A call to be who you aren’t
Every American has undoubtedly heard the phrase: “Be who you are.” Some of us heard it first from Dr. Seuss. Others from the Bee Gees. These days it seems to be the omnipresent mantra of Disney and even much of the church. But despite such endearing sources, I’m fairly certain its origins are far more sinister than we might imagine.
At first glance, the idea of being who we are seems to be a remedy for so many ills. It can be helpful, even freeing. For many it’s about authenticity and genuine personhood. Embracing a self-worth that doesn’t need to be enhanced by being fake. For teenagers, it’s an important message to reject the felt need to always ‘fit in.’ For Christians, it can represent our desire to be vulnerable and real with others in spite of our weaknesses or faults.
Those are certainly good, even biblical, motivations. Followers of Christ should never act a certain way to be seen and esteemed by others. We, as Paul instructs, should not be conformed to the mold of this world or by the evil expectations of those around us. But that would only be a slice of the biblical witness and only one side of what is conveyed by the idea of being who we are.
The Bible clearly says that we must also be transformed by the renewal of our mind—by the constant rearrangement of who we are and what we value and how we think. In other words, the positive opposite of external conformity is not to be who we are intrinsically and naturally. We must be who we aren’t. We must change and be transformed.
Be who you were created to be
There is actually truth to the idea of being who we are. That’s what makes it so attractive. In fact, Christian ethics is built to a certain degree on the truth that we should be who we are, acting in accordance with our new identity. But the modifier ‘new’ is key. We must act out who we are in Christ. To live our lives according to our new natures. To walk in newness of life. As Paul wrote to the confused Corinthians, we are now holy ones called to be holy.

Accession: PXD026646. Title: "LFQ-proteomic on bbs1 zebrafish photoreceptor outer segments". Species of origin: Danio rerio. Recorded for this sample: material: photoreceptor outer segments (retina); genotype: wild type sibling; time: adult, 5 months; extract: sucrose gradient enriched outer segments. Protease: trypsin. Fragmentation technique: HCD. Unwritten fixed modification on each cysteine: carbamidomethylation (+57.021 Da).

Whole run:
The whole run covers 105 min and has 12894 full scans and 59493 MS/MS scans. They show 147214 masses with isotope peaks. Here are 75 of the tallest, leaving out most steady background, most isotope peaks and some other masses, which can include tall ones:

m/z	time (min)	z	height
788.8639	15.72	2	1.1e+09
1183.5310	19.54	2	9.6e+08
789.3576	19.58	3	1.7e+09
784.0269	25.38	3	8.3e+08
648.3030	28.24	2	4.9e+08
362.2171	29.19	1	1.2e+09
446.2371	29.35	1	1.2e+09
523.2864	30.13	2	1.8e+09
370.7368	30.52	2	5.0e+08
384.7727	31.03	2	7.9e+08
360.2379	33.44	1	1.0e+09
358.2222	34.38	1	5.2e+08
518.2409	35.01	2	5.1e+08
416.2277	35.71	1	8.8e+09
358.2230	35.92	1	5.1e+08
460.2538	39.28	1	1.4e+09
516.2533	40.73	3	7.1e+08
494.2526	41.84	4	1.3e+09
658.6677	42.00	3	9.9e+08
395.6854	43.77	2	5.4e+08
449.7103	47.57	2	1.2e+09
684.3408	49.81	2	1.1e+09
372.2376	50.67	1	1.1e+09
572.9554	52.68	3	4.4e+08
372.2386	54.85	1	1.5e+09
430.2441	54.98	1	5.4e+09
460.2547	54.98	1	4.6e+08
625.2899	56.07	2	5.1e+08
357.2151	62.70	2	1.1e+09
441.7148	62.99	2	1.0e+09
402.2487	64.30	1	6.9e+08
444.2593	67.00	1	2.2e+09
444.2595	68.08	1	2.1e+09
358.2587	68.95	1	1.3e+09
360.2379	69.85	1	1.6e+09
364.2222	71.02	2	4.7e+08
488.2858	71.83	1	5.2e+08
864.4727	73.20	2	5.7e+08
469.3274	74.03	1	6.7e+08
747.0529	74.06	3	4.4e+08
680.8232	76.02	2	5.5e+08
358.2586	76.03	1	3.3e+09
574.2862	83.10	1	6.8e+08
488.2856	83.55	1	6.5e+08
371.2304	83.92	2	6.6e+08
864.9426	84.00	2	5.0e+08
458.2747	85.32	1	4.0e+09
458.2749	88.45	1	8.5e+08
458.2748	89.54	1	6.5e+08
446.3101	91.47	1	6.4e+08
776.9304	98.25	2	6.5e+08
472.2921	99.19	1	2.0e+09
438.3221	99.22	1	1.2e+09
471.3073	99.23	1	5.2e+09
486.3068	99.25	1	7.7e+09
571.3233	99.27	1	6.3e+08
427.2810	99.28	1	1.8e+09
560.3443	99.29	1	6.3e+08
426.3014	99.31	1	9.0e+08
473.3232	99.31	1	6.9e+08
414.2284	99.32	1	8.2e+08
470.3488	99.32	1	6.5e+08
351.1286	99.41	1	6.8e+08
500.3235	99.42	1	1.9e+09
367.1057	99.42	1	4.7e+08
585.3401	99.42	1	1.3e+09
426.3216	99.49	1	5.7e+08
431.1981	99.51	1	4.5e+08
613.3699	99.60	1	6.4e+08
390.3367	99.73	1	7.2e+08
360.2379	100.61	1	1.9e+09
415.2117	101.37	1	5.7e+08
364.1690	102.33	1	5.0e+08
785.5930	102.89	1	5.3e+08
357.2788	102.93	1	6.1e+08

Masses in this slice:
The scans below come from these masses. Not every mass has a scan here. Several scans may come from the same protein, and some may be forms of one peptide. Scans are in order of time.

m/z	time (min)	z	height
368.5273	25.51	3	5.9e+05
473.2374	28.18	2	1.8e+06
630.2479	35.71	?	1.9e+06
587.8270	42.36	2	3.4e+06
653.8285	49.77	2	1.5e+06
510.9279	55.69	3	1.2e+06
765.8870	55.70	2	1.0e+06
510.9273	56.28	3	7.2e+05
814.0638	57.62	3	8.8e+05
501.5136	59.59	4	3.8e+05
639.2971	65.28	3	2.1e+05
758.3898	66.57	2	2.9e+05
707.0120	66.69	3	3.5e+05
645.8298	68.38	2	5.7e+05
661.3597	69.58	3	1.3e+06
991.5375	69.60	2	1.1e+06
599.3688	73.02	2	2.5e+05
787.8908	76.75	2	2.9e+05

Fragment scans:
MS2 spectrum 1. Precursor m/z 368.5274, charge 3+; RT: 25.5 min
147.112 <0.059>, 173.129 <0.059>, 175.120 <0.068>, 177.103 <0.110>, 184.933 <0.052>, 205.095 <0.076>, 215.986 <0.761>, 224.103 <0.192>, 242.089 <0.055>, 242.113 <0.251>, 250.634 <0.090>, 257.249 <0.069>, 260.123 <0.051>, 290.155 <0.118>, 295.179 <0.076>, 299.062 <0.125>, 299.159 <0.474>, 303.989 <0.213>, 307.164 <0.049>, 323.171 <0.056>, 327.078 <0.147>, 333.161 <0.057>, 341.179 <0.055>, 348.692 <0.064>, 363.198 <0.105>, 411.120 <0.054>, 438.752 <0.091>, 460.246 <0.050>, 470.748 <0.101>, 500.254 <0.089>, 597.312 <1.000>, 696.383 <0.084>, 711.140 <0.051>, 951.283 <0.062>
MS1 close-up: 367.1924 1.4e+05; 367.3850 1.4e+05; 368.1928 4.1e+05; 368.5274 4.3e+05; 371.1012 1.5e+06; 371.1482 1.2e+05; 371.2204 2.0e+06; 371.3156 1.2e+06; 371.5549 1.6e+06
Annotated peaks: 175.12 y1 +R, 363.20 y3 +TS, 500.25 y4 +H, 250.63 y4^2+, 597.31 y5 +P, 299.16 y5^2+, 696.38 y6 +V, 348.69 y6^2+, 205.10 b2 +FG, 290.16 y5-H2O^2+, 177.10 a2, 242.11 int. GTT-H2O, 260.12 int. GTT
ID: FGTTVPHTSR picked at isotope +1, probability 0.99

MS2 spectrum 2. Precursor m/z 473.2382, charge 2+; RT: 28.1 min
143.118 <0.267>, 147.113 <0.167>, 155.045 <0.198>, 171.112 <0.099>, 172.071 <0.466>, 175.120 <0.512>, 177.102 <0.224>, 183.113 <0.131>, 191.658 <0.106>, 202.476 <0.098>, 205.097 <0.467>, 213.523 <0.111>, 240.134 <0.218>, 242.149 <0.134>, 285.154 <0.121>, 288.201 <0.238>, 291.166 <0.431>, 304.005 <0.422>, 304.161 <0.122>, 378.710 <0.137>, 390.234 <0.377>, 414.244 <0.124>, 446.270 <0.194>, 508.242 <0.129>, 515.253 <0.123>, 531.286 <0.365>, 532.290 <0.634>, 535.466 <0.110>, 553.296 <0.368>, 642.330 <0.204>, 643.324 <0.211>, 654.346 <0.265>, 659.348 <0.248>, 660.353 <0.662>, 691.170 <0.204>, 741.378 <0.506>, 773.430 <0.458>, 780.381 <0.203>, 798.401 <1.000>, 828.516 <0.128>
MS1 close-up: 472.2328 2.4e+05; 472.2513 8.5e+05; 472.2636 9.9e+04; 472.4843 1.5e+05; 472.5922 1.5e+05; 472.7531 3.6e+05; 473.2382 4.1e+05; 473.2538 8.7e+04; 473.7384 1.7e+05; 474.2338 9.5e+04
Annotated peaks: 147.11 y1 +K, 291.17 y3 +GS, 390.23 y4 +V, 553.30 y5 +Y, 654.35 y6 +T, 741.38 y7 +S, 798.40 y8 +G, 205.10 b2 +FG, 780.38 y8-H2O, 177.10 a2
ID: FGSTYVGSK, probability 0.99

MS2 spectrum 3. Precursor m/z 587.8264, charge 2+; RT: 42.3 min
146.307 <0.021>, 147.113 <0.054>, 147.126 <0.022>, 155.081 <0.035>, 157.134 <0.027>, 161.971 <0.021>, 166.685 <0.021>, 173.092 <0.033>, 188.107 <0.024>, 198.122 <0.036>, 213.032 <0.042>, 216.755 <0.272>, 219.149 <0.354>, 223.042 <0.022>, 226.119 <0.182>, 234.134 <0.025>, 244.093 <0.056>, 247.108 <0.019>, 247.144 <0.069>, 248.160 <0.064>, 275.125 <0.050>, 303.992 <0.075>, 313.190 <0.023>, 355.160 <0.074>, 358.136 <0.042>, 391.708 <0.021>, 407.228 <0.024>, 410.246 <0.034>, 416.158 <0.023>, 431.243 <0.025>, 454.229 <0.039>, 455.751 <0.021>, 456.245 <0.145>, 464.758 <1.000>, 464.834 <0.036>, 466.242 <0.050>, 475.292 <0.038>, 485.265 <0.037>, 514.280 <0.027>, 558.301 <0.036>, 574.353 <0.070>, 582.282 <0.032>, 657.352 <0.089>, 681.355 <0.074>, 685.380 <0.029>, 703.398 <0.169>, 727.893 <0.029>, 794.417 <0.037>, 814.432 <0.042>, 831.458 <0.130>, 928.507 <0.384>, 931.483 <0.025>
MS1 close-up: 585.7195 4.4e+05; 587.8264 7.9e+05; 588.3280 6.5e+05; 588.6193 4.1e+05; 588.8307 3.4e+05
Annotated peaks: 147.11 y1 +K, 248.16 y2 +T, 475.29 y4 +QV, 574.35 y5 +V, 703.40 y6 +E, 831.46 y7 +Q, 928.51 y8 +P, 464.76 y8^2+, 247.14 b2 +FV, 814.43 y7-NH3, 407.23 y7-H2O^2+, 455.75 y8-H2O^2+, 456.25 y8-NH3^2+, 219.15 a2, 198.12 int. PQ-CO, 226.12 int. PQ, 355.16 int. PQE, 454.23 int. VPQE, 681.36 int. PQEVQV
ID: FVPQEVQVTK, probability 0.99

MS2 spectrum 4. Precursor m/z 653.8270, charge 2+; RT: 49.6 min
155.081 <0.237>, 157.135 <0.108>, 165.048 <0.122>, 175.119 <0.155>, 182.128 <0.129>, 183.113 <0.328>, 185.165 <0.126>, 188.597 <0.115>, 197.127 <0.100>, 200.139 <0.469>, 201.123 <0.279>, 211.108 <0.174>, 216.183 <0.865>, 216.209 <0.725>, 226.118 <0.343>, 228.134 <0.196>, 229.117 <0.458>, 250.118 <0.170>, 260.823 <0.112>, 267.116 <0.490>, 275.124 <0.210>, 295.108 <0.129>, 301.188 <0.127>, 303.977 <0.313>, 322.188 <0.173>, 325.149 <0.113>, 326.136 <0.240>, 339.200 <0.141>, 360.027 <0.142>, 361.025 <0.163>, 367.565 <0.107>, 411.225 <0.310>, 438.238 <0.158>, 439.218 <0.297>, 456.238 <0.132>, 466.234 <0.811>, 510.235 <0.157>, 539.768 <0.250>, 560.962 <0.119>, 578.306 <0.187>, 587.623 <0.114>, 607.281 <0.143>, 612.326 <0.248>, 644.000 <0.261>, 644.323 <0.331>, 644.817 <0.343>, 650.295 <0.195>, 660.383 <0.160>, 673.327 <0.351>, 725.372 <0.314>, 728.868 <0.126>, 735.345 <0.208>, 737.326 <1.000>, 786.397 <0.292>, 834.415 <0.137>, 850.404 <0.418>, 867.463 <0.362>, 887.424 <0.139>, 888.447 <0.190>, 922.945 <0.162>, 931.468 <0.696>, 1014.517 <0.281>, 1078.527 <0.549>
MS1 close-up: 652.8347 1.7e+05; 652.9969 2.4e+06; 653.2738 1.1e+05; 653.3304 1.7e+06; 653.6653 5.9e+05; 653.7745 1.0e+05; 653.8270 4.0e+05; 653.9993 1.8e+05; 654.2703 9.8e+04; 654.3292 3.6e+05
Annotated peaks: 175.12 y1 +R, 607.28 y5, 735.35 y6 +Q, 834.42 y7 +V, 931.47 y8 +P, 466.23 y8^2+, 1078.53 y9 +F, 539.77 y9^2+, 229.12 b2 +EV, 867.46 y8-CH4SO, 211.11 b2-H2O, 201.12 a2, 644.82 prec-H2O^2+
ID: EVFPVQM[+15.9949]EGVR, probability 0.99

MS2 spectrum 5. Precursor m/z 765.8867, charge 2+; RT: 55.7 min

This is ever so close to the world’s idea of “being who we are.” Yet it’s worlds apart. Instead of living out an authentic expression of who we sense ourselves to be and embracing how we naturally feel about ourselves, we are told to reject that so-called gospel and live out the reality of what God says about us.
First of all, God calls us sinners. Once we are changed by his grace, God calls us chosen and precious. We are also aliens and strangers. He says we are kings and sons, servants and stones. In fact, the Bible has a way of mashing those categories when it addresses us as elect exiles and precious stones. Such simple statements of our new identity help to orient us as to our new nature and purpose, transforming us into a new way of thinking and being.
The good of “fitting In”
The whole idea behind being called stones is that we fit in to a larger building, the temple that is God’s people. Here the church represents a healthy understanding of personhood and community. We are indeed individual stones with unique gifting, but the purpose of that individuality is the building up of the congregation through mutual service on the singular foundation of Christ. In other words, the church is a community of individuals who exercise (even sacrifice) their individuality for the sake of the unified whole. Our uniqueness thus brings worth and a purpose outside ourselves and within a larger body. We are one body but many members.